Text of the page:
• by Genoxide (633645) on Thursday December 12, 2002 @06:45PM (#4875697)
    Well, I live in Denmark, and while I would never consider danes to be pagan in any way, we do do celebrate a national holiday called "Sankt Hans", which means "Saint Hans" (isn't danish easy) :) well.. this day is celebrated each year on the 23rd of June, which is usually the day after summer solstice. And on this evening we light BIG fires on all our beaches.

    Furthermore, it is custum that every fire has a mock witch on top (real live witches are surprisingly hard to come by these days). We say that we, by doing this, are sending all the witches to a town called "bloksbjerg" which is actually a place in germany where we believed that the witches would have a sabbat and meet with the devil on this very night! We then congregate around these massive fires and sing songs about the time when we were vikings, and how much we were able to eat and drink, and how many people we killed, how proud we are of all those things, and how we will still fight back any intruder (with swords, mind you), and at the same time honor our warriors of the past!...

    Now in the communications era, we don't have relatives of that kind around the world, but many of us still have one thing in common. Not the past, but the now! We all share our common interest in computers, and my experience tells me that 99% of all nerds are really friendly and helpful, as opposed to many other "normal" people, and most of us would gladly help out a fellow nerd who was ripped off/cheated/decieved etc.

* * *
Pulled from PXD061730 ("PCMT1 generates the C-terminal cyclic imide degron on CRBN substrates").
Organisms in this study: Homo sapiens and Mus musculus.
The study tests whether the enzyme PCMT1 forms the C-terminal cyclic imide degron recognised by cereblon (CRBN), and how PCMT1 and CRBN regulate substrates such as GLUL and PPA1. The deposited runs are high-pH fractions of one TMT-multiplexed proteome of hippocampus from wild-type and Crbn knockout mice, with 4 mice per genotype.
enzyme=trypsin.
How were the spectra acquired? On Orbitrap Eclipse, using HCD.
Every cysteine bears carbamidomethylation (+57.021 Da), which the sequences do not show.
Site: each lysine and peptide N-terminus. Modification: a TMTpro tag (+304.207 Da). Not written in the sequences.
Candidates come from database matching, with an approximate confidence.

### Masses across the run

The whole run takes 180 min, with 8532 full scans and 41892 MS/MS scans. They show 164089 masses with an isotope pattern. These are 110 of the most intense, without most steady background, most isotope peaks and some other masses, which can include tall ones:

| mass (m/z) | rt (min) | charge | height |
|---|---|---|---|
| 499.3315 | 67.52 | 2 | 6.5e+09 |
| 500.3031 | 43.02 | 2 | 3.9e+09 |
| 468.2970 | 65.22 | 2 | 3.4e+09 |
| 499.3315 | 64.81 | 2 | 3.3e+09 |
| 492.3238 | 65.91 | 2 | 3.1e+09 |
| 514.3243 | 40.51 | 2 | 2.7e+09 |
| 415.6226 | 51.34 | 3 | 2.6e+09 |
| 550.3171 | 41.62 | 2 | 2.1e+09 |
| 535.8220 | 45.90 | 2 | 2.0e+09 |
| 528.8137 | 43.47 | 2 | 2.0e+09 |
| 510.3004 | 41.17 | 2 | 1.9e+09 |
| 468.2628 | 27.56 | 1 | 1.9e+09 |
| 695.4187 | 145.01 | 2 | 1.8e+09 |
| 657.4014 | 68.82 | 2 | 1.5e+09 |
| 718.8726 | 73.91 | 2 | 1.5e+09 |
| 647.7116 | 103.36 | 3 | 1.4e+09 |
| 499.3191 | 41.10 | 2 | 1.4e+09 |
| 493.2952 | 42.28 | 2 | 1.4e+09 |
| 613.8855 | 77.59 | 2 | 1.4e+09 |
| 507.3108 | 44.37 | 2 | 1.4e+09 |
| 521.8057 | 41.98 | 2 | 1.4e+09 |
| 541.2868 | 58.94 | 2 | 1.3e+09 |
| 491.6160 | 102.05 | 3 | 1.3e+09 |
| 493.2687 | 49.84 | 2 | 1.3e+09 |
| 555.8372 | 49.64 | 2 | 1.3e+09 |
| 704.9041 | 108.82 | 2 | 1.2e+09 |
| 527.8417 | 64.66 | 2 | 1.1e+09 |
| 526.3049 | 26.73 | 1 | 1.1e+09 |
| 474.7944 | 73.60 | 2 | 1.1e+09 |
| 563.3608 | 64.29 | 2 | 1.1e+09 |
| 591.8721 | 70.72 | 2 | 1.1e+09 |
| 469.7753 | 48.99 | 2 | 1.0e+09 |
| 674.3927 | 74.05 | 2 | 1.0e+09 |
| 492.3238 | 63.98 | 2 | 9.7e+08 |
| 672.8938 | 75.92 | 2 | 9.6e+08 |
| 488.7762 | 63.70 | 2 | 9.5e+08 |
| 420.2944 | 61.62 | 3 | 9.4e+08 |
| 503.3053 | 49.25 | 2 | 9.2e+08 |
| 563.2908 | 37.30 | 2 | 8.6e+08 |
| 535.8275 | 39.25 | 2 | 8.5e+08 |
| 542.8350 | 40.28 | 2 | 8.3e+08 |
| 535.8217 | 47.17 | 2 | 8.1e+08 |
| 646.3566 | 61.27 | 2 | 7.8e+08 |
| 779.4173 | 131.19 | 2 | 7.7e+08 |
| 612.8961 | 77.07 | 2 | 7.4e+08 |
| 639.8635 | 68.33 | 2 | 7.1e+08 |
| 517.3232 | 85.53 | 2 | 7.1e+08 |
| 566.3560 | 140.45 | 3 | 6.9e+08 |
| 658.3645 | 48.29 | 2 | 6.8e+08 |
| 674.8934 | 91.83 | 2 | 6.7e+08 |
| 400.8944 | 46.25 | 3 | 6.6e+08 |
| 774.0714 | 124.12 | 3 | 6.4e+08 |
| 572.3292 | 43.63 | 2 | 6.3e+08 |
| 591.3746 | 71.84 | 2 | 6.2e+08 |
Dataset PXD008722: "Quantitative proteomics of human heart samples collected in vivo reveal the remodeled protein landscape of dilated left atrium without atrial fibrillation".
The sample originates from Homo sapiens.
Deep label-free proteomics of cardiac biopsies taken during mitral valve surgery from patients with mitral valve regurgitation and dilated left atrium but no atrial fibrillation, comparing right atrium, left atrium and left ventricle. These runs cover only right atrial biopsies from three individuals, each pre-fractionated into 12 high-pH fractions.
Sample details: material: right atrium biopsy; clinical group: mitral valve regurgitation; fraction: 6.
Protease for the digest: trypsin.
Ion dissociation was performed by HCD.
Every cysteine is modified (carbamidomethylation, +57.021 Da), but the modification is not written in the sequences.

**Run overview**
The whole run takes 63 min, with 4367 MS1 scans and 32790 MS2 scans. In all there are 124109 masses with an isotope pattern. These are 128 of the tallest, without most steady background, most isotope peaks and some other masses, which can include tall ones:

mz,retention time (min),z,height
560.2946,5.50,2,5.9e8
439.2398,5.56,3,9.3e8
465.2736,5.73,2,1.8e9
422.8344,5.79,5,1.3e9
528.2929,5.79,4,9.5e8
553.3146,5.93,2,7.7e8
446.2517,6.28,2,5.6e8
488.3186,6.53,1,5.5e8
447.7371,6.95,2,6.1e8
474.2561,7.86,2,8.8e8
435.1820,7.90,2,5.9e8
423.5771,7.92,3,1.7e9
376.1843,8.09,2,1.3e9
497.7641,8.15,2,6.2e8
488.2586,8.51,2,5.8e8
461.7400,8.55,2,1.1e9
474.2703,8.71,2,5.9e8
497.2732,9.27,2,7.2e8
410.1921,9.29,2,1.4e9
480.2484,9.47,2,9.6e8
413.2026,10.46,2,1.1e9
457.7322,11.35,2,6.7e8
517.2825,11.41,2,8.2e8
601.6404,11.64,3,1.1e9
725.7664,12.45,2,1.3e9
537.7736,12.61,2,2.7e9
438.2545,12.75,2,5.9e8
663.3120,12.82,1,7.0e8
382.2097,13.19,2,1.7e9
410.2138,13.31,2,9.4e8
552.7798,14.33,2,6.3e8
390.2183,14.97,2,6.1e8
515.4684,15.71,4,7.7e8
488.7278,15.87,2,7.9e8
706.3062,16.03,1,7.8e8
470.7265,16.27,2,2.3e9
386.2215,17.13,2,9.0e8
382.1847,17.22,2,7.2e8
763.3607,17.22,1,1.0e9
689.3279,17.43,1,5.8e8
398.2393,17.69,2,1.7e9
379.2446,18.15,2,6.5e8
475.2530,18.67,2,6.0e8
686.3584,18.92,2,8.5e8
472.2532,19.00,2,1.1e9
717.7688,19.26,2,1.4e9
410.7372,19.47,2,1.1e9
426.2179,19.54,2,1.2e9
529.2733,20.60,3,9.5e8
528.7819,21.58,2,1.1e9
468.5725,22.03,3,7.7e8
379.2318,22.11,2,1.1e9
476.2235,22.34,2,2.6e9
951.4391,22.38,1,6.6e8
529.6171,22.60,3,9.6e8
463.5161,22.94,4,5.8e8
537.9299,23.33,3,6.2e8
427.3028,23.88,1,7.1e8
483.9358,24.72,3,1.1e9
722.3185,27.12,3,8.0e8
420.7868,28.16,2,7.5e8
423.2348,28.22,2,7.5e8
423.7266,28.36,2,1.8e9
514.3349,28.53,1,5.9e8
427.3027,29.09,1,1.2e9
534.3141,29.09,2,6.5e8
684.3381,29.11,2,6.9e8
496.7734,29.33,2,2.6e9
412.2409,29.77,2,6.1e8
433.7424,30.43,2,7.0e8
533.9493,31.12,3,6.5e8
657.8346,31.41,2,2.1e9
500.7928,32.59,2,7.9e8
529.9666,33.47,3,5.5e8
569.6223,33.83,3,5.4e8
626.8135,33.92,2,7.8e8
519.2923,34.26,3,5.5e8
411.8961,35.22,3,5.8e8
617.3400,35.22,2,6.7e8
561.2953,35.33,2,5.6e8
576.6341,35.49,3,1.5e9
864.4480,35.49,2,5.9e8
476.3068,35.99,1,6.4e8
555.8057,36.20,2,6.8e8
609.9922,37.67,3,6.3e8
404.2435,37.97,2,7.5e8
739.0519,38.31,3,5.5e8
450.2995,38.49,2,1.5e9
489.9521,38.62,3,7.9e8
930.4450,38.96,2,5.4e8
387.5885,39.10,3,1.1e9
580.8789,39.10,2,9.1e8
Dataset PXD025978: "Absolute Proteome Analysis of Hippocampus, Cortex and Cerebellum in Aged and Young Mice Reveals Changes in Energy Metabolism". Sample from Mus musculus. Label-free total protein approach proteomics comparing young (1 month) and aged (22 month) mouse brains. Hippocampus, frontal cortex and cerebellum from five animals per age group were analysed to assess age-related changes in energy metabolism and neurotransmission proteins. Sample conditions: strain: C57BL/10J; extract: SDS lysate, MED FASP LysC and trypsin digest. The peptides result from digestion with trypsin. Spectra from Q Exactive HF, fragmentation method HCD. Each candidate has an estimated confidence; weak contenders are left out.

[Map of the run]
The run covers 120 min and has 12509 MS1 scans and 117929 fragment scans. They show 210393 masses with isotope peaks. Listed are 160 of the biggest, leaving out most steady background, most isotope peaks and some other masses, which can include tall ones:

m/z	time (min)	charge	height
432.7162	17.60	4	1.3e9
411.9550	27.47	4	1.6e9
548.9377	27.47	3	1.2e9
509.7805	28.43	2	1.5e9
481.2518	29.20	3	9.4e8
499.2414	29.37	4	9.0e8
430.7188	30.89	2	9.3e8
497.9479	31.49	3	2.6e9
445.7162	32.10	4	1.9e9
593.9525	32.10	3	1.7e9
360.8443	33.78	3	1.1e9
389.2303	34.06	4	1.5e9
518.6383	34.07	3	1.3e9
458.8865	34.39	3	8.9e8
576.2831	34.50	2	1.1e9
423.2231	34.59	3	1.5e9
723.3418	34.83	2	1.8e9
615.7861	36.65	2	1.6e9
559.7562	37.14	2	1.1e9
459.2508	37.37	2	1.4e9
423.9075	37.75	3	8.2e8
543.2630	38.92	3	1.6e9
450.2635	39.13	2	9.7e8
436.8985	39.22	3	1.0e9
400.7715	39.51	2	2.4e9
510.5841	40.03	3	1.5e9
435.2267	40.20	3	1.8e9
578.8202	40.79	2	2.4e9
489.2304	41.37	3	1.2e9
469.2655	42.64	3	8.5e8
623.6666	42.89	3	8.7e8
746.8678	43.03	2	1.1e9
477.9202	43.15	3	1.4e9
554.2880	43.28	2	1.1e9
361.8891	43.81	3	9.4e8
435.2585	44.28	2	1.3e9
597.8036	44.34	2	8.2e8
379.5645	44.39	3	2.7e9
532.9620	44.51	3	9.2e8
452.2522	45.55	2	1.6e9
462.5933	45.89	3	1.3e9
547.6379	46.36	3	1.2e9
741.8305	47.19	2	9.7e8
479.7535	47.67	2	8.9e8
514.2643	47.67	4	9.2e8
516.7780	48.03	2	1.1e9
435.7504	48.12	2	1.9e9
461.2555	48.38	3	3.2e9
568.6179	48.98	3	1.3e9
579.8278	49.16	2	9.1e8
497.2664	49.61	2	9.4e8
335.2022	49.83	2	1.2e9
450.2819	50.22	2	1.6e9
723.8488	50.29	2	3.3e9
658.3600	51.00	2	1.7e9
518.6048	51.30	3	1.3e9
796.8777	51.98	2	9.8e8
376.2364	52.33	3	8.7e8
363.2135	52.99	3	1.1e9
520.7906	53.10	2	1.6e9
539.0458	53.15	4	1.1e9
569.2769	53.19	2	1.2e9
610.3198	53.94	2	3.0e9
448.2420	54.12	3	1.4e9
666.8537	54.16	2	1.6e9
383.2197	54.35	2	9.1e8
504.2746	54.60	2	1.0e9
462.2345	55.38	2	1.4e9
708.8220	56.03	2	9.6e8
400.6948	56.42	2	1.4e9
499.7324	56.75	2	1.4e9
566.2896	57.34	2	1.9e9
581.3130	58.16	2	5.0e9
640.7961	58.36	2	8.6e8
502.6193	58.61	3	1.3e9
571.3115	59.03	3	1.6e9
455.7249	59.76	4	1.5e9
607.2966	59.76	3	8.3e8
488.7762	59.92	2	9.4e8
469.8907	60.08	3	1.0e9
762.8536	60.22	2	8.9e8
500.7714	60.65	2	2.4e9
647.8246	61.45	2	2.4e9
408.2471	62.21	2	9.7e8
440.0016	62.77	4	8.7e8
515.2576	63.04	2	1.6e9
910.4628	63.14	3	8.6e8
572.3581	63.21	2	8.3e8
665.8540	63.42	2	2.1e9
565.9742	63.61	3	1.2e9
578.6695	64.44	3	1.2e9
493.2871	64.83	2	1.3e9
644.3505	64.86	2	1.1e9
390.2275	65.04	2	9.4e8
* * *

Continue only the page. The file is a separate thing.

I think it's a good and comforting message a story like this is sending out in todays world that can, at times, be a horrifying and cruel place, with little to no fellowship among men. "Nerds of the world, unite!" :)
  • Re:yes! (Score:5, Interesting)

    by misterye (260449) on Thursday December 12, 2002 @06:48PM (#4875715)
    I am Jason Eric Smith, and I would probably die laughing if I did see a Ellen Feiss peeing on Intel sticker. You should pursue it, you'd sell millions.


    Actually, the anti-PC bit was writing to my audience. I never expected this to get outside the Mac bulletin boards. Honestly I don't care what kind of computer you use, they're just tools. Cheers all.

  • Re:Awfully dangerous (Score:4, Interesting)

    by stratjakt (596332) on Thursday December 12, 2002 @06:50PM (#4875737) Journal
    >> And in a perfect world, they would have people assigned to this sort of thing, and enough of them to do something about it in a timeful manner.

    In a perfect world, there would be no cranks or nutjobs who spend all day having the local cops run errands for them or otherwise bother them with trivial bullshit.

    I'm not saying this guy is one, but we have a bitchy old crank down the street who calls the cops every time a kid cuts across her lawn on the way home from school.

    I had the cops come to my door 5 nights a row at my old townhouse because the neighbour kept reporting my car as a 'suspicious vehicle parked out in front'. Luckily I work for a company that sells software to police, and my local county in particular, so the problem quickly went away.

    Then there's the drunks who go out and pick a fight, get their asses kicked, then show up at the station wanting to 'see the guy locked up'.

    And everyone who gets the short end of the stick on a business deal wants the cops to do something for them.